As an interesting note, Brother has a long and impressive history that precedes WWII. But Brother did not begin exporting machines overseas until the end of the war and the rise in the Japanese sewing machine industry.

The Western Auto Supply Company launched in 1909, selling auto parts and supplies. The company grew to encompass a total of 1200 stores in the American midwest. As part of its growth, it expanded its offerings to include various tools and appliances like washing machines and sewing machines.

If you or your family lived in the midwest during the 1950s, you might have seen the familiar “Wizard” brand name. Western Auto also sold a line of household appliances that boldly displayed the chrome brand name!

Western Auto was bought out in the 1960s, which explains why Wizard sewing machines vanished so completely from the market.

Who Makes Wizard Sewing Machines?

Western Auto contracted with Brother to provide Wizard sewing machine models during the 1950s and 60s. Unfortunately, Western Auto lost a lot of records later in the 20th century. This means that no one knows exactly how many Wizard machines Brother made, or even how many different models!

Understandably, Brother does not seem eager to celebrate this brief period in its history. After all, the company sold its products under another brand name instead of its name. The company doesn’t provide information about these vintage machines to the public.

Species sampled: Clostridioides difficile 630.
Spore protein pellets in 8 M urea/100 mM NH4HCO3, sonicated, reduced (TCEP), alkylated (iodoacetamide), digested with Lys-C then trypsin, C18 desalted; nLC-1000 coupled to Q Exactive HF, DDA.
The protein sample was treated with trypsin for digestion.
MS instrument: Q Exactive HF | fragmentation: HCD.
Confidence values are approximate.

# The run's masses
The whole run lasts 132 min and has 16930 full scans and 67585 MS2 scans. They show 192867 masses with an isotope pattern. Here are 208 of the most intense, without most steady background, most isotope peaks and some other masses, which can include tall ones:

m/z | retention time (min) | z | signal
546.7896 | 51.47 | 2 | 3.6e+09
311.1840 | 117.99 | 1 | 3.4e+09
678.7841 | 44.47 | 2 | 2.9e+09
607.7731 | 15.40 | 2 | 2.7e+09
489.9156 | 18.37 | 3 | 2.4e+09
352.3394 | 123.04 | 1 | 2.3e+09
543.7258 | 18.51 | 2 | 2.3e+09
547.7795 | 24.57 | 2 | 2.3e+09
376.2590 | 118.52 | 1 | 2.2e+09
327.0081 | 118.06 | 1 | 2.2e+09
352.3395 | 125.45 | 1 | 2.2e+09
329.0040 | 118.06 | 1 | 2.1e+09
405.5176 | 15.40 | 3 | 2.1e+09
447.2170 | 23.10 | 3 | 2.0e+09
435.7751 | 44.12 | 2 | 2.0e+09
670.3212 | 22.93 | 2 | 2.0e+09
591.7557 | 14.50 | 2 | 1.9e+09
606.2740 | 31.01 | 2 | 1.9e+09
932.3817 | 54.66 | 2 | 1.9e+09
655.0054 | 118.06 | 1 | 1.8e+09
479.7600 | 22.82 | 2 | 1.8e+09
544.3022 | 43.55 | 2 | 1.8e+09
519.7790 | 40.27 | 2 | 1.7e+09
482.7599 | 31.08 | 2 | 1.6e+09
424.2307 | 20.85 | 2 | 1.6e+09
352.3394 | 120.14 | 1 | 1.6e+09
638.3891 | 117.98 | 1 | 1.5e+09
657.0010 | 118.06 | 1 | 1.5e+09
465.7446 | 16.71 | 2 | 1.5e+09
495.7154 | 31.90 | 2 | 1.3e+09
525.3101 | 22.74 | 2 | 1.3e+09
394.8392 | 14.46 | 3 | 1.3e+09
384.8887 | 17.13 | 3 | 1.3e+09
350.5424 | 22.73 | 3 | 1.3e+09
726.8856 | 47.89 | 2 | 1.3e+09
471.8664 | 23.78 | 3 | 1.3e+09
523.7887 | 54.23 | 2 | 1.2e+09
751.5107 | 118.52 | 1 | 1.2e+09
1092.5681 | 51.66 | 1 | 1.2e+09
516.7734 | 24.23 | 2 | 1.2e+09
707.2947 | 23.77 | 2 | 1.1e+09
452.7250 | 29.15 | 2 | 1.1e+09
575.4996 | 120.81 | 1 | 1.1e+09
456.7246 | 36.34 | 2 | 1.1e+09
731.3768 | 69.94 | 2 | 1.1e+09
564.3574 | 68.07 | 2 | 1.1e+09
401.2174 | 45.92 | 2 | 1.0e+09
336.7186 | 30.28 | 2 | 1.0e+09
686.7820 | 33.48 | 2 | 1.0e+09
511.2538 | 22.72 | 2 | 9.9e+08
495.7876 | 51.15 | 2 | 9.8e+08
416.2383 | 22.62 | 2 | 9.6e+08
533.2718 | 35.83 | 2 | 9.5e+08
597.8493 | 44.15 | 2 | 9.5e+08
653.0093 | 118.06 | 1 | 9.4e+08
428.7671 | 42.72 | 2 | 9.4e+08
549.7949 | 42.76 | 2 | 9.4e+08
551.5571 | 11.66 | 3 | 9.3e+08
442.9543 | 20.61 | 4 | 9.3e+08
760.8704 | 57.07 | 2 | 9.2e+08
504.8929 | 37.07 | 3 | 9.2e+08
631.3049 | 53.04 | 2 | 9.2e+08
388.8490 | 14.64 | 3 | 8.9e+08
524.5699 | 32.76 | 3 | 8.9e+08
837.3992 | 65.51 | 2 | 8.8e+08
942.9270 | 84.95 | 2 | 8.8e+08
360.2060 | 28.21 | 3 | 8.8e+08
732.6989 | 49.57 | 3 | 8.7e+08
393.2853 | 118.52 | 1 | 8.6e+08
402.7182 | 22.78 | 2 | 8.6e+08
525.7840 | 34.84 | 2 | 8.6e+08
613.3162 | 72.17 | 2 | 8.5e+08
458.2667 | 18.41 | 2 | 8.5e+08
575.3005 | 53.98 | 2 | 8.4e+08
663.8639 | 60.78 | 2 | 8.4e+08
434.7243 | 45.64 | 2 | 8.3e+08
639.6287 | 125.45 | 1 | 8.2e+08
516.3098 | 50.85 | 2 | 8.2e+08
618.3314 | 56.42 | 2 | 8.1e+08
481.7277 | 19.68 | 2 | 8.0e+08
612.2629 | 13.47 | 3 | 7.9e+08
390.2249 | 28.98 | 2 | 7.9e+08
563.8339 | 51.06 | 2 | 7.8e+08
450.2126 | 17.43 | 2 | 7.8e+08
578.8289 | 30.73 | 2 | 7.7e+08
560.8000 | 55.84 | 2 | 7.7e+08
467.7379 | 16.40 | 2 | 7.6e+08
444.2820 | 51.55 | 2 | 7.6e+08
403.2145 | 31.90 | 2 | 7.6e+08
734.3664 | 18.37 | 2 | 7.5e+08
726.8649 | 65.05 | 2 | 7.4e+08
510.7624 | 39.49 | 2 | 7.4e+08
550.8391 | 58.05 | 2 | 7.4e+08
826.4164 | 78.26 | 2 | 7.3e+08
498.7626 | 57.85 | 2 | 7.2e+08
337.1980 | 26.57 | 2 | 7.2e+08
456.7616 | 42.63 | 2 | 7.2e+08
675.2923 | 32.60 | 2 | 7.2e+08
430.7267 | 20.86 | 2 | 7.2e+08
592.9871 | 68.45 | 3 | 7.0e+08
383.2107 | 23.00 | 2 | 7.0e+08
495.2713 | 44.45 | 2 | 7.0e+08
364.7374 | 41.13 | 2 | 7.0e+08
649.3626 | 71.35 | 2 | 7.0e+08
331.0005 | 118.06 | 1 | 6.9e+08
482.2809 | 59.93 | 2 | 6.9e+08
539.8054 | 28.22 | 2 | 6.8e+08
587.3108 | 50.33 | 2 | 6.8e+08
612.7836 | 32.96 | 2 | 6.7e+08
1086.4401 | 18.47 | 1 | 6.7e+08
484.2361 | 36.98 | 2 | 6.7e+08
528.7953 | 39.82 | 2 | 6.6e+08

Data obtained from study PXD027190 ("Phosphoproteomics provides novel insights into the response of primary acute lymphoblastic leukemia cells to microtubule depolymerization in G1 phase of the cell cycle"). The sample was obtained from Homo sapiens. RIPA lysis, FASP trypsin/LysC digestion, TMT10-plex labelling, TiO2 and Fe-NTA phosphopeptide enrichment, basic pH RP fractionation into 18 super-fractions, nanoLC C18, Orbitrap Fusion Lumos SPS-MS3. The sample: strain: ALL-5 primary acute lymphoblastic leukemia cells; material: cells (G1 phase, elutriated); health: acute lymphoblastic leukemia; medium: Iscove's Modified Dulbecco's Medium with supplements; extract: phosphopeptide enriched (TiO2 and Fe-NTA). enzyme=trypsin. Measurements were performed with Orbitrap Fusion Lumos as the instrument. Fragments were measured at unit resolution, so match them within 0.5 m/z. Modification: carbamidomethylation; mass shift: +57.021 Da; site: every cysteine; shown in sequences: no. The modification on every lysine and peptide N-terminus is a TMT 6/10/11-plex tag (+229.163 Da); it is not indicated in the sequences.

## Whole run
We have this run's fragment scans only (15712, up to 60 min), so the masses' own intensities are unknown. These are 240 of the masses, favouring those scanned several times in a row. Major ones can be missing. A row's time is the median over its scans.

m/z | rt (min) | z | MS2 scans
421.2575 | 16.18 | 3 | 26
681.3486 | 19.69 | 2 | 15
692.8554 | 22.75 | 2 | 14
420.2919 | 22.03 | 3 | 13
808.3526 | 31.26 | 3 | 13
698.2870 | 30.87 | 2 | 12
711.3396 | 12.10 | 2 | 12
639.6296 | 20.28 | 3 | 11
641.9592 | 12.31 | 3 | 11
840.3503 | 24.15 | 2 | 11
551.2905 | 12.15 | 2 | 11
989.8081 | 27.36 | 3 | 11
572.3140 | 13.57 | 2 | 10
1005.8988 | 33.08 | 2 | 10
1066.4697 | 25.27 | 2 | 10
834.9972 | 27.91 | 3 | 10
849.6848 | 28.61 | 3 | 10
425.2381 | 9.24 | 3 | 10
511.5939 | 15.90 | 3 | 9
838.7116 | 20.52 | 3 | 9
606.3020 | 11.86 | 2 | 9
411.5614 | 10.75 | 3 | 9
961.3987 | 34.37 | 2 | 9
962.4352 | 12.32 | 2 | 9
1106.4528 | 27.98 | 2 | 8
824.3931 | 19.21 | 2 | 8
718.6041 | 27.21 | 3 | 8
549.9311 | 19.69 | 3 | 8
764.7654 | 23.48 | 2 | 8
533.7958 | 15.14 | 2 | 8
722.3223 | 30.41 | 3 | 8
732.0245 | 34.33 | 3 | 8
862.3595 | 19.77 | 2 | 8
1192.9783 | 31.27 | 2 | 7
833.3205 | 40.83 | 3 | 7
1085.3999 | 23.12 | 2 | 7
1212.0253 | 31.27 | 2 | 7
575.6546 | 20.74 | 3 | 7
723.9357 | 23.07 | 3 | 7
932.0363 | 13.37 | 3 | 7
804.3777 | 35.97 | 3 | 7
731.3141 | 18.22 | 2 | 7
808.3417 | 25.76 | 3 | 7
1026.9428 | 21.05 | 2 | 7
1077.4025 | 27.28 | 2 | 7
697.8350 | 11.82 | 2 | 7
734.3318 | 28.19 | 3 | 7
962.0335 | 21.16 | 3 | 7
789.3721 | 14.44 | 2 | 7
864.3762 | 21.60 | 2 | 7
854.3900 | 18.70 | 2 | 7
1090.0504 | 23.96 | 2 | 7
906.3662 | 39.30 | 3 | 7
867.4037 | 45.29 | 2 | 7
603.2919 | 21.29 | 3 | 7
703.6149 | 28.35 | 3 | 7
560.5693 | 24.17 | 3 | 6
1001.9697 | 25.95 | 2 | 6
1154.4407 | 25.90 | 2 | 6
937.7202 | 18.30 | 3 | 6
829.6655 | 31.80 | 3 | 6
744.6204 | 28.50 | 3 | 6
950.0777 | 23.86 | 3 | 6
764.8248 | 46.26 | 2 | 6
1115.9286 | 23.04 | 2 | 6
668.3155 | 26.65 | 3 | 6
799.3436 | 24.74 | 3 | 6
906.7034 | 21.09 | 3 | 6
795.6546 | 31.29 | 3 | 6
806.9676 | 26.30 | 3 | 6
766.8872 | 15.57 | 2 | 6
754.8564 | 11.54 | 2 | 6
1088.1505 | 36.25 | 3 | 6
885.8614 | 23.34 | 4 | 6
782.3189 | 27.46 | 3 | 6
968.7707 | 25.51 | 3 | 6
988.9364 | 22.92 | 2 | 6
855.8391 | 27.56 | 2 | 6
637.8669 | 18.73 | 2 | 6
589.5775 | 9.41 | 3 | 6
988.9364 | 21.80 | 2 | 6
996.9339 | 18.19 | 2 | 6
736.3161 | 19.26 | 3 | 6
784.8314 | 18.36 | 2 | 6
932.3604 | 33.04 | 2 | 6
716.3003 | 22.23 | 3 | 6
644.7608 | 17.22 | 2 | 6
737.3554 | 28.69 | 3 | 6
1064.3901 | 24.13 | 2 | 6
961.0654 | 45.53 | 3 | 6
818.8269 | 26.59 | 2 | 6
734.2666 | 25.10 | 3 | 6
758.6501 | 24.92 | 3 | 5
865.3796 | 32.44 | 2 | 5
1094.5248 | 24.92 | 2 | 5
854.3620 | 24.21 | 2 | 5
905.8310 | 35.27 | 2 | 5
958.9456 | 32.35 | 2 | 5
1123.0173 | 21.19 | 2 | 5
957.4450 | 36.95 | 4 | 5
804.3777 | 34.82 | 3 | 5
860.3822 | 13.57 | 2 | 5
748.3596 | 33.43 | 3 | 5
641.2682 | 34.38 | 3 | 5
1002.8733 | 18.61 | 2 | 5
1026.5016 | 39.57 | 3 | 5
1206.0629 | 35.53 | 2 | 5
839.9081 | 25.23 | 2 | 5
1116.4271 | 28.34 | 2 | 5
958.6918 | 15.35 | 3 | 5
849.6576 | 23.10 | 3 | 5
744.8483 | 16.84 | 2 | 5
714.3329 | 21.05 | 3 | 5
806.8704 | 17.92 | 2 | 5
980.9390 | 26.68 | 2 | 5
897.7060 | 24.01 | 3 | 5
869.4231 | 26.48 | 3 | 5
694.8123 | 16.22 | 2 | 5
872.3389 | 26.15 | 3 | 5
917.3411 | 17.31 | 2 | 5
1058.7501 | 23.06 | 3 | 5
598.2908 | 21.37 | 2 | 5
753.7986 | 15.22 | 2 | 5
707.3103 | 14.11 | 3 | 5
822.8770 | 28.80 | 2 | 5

That said, several of the Wizard models have strong similarities to the popular Singer 15 model. This makes sense. Many Japanese sewing machine manufacturers based their original export models on the Singer 15.

Before you get too excited about any possible sewing machine drama, the Japanese companies did not steal the Singer 15 specs! Instead, the United States Government used a patent loophole to give the plans for this model to several Japanese companies.

This led to what you will often see termed “cloned” sewing machines. Cloned machines vary in quality and originality.

Many Japanese companies, including Brother, used the general Singer blueprint. Some of the Japanese manufacturers worked to improve the original design with their own variations.

If you collect vintage sewing machines, you probably have strong feelings about cloned machines.

You might love them because some models feature innovations and reliable construction. For example, some cloned models have more precise hook assemblies and more compact interiors than the original Singer.

Or you might dislike the clones because they are essentially knockoffs and some of them had shoddy construction.

It boils down to the materials used and the quality of construction. Like any appliance, some of the Japanese clones outshine others.

Can You Buy Wizard Machines Today?

You can pretty easily find vintage Wizard sewing machines for sale today, but Western Auto has not sold these machines since the 1960s. This means you can’t buy a new one on Amazon or at Walmart today!

On the bright side, Brother made at least several thousand Wizard machines because they flooded the midwest market in the 1950s. This means you can still find a good variety of vintage models for sale today.